Just what is a non-government organization? While an obvious first question to ask when compiling a list of the type that fills the following pages, the search for an answer is less straightforward than one might assume. To begin with, the very term is defined by a negative – NGOs are not government. At the same time, NGOs are ubiquitous. One need only have witnessed the chaotic free-for-all that ensued after the devastating 2010 earthquake in Haiti to understand how nimble, diffuse and – some might argue – unaccountable this group of actors can be. We all think we know what NGOs are. Yet the cliché of faith or service-based organizations from rich countries selflessly dedicating themselves to the relief and betterment of the world’s impoverished and downtrodden is just that – a tired stereotype – if it were ever true at all.

In the process of researching, refining and ranking our Top 100 list, the team at The Global Journal learnt much about just how diverse, dynamic and innovative the NGO sector truly is. From training rats to sniff out landmines in Mozambique, to using sub-titled Bollywood music videos as a cheap and effective mass literacy tool, our world is awash with ground-breaking ideas and - luckily - more often than not the donors or lenders willing to take a risk on an untried, but promising, pitch. ‘Social entrepreneurship’, ‘participatory programming’, ‘market based approaches’, ‘rigorous evaluation’, ‘evidence-based design’, ‘self sustaining’: these are just some of the buzz-phrases that emerged time and time again as the team waded through a sea of annual reports, project documentation and testimonials. We are clearly living through a process of pervasive change in the NGO world. Old approaches are being shaken up by the combined influence of technology, the private sector, and what is perhaps best described as a ‘startup culture’.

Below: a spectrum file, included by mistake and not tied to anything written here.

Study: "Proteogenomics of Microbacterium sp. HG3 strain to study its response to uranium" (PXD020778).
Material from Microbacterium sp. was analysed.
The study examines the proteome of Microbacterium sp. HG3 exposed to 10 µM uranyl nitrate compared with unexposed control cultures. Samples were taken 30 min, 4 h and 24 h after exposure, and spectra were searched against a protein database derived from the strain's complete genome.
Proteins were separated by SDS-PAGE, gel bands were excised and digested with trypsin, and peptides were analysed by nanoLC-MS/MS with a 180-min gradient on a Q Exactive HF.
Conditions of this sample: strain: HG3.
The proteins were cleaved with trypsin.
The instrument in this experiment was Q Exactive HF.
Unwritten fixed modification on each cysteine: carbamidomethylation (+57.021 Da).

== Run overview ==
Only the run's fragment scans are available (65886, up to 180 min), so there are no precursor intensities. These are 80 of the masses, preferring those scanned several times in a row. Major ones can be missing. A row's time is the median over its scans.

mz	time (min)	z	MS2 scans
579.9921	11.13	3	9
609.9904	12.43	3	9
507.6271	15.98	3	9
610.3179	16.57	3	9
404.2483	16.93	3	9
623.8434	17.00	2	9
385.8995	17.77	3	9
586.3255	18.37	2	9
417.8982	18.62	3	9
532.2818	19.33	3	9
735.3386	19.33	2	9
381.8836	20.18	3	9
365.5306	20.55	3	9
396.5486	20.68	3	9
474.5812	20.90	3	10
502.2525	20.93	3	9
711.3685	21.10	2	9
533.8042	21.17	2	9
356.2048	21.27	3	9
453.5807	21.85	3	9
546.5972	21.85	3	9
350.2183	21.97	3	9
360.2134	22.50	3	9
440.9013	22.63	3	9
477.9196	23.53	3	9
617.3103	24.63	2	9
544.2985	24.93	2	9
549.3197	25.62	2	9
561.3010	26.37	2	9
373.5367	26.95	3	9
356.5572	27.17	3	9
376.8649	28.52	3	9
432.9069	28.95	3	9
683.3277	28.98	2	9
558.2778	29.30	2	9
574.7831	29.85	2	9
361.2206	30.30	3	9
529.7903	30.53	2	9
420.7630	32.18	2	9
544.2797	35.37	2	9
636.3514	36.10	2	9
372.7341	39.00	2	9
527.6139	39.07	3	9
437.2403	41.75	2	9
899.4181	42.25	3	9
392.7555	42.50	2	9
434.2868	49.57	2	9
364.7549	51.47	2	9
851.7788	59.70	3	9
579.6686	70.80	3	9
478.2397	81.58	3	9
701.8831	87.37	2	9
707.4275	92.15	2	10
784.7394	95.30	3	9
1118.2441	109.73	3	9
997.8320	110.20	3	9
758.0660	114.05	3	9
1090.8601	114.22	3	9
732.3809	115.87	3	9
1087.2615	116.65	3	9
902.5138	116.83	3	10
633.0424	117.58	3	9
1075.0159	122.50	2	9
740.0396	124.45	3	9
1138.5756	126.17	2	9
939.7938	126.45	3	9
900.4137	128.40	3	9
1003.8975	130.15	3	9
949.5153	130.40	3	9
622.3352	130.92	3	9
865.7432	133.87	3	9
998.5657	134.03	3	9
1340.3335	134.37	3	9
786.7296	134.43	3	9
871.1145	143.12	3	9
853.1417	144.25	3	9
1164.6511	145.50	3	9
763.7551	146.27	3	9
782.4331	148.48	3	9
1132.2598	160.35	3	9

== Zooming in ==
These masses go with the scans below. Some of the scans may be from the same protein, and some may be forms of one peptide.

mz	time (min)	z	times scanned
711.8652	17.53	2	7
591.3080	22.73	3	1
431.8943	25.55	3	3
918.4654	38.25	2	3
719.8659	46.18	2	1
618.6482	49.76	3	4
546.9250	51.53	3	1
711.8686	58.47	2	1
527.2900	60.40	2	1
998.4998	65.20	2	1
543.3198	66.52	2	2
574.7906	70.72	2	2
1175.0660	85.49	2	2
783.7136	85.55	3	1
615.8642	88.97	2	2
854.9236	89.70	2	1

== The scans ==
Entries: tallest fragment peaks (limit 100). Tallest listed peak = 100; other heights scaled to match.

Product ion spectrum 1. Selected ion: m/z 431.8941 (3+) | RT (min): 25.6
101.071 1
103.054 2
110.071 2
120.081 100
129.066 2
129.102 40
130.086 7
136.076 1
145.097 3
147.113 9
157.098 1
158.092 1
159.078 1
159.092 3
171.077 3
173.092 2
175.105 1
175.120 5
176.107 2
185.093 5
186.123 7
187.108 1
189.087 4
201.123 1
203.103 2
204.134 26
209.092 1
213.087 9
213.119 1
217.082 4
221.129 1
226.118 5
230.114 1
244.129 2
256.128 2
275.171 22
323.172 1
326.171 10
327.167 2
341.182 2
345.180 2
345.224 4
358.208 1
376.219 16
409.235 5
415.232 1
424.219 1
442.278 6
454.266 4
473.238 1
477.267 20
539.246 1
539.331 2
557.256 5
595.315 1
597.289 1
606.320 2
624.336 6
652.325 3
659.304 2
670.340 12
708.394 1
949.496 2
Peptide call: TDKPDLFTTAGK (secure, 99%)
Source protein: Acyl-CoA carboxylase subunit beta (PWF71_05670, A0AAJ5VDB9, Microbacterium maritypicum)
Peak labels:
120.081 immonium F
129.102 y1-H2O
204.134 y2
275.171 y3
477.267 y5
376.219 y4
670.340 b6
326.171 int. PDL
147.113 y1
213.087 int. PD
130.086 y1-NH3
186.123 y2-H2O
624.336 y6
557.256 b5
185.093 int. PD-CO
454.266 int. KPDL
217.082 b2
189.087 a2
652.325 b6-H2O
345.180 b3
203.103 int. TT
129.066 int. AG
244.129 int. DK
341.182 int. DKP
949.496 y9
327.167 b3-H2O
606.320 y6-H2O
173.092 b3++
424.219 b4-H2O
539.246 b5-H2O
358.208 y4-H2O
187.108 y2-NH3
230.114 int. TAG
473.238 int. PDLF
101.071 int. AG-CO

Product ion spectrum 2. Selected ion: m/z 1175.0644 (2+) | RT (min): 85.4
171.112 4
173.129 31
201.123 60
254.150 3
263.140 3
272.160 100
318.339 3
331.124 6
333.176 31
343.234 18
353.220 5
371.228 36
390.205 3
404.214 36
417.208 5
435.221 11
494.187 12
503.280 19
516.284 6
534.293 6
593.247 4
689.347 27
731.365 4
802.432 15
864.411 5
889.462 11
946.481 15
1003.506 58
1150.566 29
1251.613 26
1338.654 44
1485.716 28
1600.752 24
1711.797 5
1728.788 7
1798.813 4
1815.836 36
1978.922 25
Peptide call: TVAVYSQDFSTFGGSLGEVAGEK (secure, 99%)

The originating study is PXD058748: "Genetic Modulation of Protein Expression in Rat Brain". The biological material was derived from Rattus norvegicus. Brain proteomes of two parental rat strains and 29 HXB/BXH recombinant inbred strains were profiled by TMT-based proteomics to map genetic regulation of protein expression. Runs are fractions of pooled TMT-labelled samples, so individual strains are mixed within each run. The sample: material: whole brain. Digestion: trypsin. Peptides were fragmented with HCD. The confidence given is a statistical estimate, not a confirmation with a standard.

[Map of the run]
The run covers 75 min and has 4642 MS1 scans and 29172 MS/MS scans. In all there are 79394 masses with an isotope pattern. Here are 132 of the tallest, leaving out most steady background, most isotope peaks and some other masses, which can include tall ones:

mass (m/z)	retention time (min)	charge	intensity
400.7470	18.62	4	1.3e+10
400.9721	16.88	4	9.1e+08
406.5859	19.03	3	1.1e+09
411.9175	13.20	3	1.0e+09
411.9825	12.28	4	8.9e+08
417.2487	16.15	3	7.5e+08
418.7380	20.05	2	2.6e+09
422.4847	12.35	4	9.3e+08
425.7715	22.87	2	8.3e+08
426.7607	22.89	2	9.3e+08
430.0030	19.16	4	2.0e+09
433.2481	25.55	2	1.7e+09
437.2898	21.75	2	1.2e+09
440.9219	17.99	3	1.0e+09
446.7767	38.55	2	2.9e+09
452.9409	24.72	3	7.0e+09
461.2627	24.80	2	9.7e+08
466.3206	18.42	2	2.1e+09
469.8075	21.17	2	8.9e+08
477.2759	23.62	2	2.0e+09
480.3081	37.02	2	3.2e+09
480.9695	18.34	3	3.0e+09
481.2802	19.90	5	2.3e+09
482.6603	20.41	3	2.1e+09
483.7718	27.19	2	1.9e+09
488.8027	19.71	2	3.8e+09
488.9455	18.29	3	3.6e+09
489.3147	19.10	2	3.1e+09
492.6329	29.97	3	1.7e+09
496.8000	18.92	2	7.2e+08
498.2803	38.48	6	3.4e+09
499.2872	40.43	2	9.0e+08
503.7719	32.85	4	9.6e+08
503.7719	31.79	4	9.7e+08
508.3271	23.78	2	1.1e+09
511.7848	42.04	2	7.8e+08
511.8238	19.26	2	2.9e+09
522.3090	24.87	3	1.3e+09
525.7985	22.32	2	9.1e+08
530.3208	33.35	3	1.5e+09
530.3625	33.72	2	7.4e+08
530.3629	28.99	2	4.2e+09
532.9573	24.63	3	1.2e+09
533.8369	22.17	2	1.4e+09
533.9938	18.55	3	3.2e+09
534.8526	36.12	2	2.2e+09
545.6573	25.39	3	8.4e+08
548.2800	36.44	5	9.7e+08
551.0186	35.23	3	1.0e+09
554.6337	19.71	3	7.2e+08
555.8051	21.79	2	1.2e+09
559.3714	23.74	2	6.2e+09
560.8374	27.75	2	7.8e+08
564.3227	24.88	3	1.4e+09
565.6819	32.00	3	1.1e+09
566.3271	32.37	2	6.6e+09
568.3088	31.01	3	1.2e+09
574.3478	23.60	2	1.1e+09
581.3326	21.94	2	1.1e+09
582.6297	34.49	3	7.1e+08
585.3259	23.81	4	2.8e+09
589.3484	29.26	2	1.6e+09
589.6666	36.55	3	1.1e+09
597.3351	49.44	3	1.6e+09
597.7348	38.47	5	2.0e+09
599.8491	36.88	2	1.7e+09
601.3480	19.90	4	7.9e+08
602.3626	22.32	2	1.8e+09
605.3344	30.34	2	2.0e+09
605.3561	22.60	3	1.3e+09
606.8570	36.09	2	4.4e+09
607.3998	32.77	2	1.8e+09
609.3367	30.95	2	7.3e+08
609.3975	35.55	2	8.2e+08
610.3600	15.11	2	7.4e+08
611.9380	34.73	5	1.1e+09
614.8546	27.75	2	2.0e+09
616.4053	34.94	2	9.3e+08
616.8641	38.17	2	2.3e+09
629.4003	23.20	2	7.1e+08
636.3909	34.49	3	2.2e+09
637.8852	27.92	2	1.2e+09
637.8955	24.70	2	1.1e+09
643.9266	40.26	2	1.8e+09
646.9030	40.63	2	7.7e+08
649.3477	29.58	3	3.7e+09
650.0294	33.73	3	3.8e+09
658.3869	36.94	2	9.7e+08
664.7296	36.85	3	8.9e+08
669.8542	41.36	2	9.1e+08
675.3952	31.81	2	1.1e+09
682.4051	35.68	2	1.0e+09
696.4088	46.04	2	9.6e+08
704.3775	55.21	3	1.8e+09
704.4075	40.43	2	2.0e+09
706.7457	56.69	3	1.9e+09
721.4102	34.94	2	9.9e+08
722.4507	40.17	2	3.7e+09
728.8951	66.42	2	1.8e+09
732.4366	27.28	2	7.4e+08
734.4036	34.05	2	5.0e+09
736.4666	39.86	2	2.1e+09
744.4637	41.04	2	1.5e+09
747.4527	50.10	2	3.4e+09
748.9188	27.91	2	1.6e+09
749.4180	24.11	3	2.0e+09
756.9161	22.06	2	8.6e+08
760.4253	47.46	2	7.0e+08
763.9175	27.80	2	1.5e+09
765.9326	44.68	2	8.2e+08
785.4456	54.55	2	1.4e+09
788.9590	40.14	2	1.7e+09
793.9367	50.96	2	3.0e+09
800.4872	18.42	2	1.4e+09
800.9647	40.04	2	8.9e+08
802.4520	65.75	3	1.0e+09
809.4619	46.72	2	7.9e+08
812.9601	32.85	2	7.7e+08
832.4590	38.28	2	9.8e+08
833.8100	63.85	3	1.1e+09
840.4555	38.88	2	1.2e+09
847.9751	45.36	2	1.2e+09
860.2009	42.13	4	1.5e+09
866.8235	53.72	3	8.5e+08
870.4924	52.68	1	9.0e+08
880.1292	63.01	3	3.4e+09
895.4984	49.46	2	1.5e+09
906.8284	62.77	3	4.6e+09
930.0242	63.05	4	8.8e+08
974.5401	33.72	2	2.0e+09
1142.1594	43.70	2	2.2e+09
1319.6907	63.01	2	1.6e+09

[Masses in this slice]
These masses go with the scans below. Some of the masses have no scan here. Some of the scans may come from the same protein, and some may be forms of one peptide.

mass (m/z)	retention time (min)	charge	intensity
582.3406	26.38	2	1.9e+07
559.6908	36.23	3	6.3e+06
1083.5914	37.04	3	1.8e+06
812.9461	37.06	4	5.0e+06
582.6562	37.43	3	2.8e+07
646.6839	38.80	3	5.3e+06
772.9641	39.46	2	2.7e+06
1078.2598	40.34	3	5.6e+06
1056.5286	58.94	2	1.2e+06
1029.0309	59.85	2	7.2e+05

One could argue there is a deep divide emerging: between the established organizations of Geneva and New York, and the youthful innovators pouring out of institutions like Stanford, MIT and Harvard – flush with new ideas and the drive to ensure they come to fruition. But that would be to sell short all those local NGOs – from Cairo to Rio – that in many ways are showing their better-resourced counterparts how to work effectively, sustainably, and in true partnership with the communities they call home. As you will see from our list, there are many of them. So back to that question – what is an NGO? For the purposes of this project, we defined NGOs as operational or advocacy focused non-profit organizations organized on a local, national or international level. Some may quibble with this definition, just as they may quibble with the idea of ranking NGOs in the first place. While we devised a specific set of metrics to guide our choices – including impact, innovation, transparency, accountability and efficiency – there is no science in the measuring. How does one – after all – compare the fundamental societal impact of an organization like the Wikimedia Foundation, with the tangible outputs of a well oiled humanitarian machine?

Ultimately, we hope this list will inform, stimulate debate, inspire and – most of all – shine a light on the incredible dedication that continues to be displayed in and out of the spotlight on a daily basis.

Read more about the rankings here.